Snoring could be an early warning sign for memory loss

There's new evidence suggesting just how important sleep is for the brain.

A study, published Wednesday in the journal Neurology, finds that people who snore heavily and have breathing problems during sleep may develop memory loss and cognitive decline at a much younger age than average.

"This study might be keeping some people up at night," Dr. Carol Ash, director of sleep medicine at Meridian Health, told "CBS This Morning."

Snoring and sleep apnea -- a condition where breathing is repeatedly interrupted during sleep -- are common among older people, affecting about half of men and a quarter of women, according to the researchers from NYU Langone Medical Center.

They studied the medical histories of nearly 2,500 people ages 55 to 90. Participants were categorized as having either normal brain function, mild cognitive impairment (MCI), or early stages of Alzheimer's disease.

The study found that people with sleep apnea were diagnosed with mild cognitive impairment an average of nearly 10 years earlier than people without sleep apnea.

"That's significant," Ash said. Even though the study did not prove cause and effect, she said it adds to a growing body of evidence that links sleep to brain health.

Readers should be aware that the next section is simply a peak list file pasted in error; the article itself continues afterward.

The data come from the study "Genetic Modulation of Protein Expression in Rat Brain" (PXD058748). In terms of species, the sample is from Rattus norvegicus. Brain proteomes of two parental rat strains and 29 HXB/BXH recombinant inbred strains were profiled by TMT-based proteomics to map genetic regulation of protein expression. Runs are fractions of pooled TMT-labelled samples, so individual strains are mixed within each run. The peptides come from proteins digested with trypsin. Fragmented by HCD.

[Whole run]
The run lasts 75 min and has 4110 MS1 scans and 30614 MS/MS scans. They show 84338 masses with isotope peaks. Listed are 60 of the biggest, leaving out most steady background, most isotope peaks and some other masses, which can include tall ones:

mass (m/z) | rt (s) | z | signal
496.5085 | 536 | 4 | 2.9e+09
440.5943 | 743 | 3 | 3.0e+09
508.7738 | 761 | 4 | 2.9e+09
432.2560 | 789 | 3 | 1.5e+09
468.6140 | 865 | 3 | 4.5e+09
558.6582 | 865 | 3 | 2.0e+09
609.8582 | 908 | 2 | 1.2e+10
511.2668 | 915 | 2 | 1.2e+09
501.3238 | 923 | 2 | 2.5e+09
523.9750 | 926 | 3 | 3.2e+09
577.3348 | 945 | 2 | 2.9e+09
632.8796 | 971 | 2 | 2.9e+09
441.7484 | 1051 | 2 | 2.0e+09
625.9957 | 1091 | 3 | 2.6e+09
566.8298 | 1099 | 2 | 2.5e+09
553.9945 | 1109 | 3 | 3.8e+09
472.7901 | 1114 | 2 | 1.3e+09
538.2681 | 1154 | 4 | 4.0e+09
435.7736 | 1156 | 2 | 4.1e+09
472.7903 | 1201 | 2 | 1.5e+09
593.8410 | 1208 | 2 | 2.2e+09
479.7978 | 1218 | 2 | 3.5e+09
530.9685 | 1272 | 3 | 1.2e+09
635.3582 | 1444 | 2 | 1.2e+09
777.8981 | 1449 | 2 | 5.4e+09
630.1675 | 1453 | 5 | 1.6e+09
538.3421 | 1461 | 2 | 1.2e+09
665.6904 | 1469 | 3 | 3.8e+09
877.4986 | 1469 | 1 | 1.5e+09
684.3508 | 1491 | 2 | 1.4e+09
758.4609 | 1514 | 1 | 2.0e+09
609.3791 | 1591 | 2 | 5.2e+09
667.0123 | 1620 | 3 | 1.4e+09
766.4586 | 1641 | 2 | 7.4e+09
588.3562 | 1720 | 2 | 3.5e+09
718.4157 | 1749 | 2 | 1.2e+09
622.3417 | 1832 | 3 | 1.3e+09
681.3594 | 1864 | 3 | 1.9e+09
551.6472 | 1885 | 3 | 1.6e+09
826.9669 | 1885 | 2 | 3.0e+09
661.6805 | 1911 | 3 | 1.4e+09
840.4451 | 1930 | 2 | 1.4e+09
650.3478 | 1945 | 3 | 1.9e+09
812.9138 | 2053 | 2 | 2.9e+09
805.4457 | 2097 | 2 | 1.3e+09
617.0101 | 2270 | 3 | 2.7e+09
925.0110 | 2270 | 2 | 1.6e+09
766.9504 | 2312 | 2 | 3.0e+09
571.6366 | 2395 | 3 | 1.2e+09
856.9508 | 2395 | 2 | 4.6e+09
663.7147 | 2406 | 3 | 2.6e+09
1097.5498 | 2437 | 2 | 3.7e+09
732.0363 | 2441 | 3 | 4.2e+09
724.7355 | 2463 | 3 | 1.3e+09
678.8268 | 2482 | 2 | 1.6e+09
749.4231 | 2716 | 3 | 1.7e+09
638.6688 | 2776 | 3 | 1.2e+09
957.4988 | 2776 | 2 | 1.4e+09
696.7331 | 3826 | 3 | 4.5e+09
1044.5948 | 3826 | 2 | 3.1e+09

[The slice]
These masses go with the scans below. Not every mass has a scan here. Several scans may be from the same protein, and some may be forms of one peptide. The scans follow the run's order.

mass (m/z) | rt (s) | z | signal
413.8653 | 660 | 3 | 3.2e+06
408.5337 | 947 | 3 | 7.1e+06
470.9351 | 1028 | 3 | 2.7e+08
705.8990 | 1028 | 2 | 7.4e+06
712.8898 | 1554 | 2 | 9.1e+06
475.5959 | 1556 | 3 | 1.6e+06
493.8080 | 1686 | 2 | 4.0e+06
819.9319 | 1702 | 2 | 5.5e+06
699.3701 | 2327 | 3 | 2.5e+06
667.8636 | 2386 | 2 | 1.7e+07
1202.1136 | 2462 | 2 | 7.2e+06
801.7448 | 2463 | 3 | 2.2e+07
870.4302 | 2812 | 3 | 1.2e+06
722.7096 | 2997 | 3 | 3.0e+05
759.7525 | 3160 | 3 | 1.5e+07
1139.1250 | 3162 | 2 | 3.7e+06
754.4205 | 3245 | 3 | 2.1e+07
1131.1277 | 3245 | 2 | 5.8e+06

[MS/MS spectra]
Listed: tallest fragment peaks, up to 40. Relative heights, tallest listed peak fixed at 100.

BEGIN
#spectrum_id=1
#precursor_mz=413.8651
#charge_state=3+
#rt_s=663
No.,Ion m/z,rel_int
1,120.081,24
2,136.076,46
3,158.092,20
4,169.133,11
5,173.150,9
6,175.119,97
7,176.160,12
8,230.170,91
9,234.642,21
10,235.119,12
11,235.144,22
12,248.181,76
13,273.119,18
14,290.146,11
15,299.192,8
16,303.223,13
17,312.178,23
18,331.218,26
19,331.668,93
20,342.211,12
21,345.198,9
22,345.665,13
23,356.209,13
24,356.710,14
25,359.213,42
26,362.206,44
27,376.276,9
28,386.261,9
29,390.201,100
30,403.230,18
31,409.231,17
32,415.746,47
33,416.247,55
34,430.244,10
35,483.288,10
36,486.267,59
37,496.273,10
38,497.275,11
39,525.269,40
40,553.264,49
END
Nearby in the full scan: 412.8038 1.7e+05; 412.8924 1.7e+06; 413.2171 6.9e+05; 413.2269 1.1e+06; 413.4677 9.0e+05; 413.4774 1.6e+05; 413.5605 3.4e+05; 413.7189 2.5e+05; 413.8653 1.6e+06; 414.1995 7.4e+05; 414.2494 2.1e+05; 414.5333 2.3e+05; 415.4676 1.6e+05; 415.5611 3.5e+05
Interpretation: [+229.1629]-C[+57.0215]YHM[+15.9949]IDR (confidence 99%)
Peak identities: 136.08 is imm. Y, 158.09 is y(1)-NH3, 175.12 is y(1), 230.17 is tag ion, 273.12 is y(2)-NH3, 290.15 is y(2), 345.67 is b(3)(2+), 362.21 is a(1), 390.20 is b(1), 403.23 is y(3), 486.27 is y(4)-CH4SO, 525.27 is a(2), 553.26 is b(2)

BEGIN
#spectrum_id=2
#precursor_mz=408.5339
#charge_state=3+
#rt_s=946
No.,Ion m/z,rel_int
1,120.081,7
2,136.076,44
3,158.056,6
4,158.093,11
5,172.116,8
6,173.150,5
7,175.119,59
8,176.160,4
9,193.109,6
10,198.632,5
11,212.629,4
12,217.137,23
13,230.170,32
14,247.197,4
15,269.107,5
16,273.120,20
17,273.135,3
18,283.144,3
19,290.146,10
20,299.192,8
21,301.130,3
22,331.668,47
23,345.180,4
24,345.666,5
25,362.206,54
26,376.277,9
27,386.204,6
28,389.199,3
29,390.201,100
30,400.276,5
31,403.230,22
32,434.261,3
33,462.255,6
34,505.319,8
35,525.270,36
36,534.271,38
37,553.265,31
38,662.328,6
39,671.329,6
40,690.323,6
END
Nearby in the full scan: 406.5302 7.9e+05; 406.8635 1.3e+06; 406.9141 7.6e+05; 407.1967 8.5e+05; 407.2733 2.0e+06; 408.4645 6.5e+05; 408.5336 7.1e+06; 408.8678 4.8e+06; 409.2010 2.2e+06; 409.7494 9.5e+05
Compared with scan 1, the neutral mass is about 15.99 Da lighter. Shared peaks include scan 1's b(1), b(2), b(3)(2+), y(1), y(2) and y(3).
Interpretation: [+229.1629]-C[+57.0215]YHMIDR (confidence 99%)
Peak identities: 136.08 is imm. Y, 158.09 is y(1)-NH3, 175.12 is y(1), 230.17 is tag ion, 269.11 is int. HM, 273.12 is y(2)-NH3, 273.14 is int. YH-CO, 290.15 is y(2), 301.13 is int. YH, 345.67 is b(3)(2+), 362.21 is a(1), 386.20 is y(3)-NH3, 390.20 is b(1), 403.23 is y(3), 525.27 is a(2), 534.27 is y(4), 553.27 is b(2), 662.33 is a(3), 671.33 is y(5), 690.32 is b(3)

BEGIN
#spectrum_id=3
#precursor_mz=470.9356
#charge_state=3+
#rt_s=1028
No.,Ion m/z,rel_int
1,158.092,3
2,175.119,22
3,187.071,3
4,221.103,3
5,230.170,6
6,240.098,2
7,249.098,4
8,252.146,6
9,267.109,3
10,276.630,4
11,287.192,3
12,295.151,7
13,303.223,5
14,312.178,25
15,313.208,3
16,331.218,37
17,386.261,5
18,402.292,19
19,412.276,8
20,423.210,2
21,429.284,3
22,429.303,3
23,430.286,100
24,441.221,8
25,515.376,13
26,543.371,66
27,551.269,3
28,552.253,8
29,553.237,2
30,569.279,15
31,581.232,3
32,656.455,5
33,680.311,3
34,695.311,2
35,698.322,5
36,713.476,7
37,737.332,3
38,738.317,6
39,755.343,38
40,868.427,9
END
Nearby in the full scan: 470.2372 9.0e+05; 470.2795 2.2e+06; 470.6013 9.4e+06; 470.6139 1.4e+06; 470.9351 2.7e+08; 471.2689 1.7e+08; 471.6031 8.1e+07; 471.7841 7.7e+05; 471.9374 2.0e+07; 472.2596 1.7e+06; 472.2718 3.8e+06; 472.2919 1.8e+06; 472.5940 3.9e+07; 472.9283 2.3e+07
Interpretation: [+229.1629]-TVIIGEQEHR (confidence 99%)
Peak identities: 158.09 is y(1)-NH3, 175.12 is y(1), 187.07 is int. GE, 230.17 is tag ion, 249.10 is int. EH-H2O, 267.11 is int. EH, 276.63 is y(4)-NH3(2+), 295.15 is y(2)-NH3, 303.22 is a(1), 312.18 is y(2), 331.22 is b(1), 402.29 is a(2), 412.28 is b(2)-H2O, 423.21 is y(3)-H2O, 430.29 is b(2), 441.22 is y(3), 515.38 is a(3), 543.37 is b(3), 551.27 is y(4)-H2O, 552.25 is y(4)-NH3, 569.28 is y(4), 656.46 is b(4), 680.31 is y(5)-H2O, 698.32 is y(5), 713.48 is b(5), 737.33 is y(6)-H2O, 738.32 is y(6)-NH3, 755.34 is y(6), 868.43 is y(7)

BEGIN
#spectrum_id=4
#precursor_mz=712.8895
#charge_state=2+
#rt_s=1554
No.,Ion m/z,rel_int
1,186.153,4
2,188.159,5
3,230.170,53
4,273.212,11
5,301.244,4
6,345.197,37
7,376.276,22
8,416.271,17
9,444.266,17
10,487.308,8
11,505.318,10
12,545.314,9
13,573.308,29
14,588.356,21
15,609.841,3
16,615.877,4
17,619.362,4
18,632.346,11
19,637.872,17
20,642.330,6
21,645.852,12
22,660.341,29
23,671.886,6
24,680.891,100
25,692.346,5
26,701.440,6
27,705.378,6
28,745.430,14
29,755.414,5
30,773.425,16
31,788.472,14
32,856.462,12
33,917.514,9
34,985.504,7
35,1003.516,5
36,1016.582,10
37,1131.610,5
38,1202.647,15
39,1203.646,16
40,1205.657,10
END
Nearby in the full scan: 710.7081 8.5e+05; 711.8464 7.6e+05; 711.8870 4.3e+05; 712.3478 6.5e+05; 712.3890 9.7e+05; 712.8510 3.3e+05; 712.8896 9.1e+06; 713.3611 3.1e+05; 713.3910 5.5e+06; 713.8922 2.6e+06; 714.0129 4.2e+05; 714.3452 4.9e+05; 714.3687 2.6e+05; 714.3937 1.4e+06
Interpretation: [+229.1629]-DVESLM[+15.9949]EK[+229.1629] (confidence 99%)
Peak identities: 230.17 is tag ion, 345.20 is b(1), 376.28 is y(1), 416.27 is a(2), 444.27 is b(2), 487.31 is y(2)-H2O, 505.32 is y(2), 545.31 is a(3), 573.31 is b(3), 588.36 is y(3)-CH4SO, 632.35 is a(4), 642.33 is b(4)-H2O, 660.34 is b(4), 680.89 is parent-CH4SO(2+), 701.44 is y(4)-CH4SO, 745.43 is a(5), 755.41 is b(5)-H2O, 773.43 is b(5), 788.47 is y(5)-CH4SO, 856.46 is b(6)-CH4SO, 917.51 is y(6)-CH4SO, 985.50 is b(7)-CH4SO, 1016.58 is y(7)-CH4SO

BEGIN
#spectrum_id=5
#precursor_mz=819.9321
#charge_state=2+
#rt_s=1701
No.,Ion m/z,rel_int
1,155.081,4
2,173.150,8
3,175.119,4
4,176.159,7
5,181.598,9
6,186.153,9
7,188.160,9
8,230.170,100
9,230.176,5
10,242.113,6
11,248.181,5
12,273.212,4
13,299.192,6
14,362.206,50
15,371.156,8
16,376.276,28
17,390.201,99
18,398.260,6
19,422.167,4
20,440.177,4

Fortunately, she said, there are things you can do to lower the risk. "When you have symptoms of snoring or symptoms that suggest you have sleep-disordered breathing, you really want to take it seriously. There's simple screening that can be done to identify somebody that has a problem. There's a home sleep test to make the diagnosis. Then there's treatment options."

For people with sleep apnea, a device called a CPAP mask, worn over the nose and mouth, can help keep the airways open at night. It may look uncomfortable, but Ash said, "When you have a patient who truly has this problem, it can change and save their life. You have to coax them through and get them comfortable, but once they're using it, they won't go back."

Losing a few pounds can also be effective, since excess weight often contributes to snoring and breathing problems. In other cases, dental work or surgery can make a difference.

The NYU researchers found that patients whose sleep issues were treated were able to ward off cognitive decline. "The age of onset of MCI for people whose breathing problems were treated was almost identical to that of people who did not have any breathing problems at all," study author Ricardo Osorio, MD, said in a press statement. "Given that so many older adults have sleep breathing problems, these results are exciting --we need to examine whether using CPAP could possibly help prevent or delay memory and thinking problems."

Ash stressed the importance of getting diagnosed and dealing with sleep problems, since in addition to memory decline, snoring and sleep apnea have also been linked to an increased risk of stroke, heart attack, and other life-threatening conditions.



"Sometimes you can't undo all of the damage, but I've seen significant improvements," she said. "It's worth looking into."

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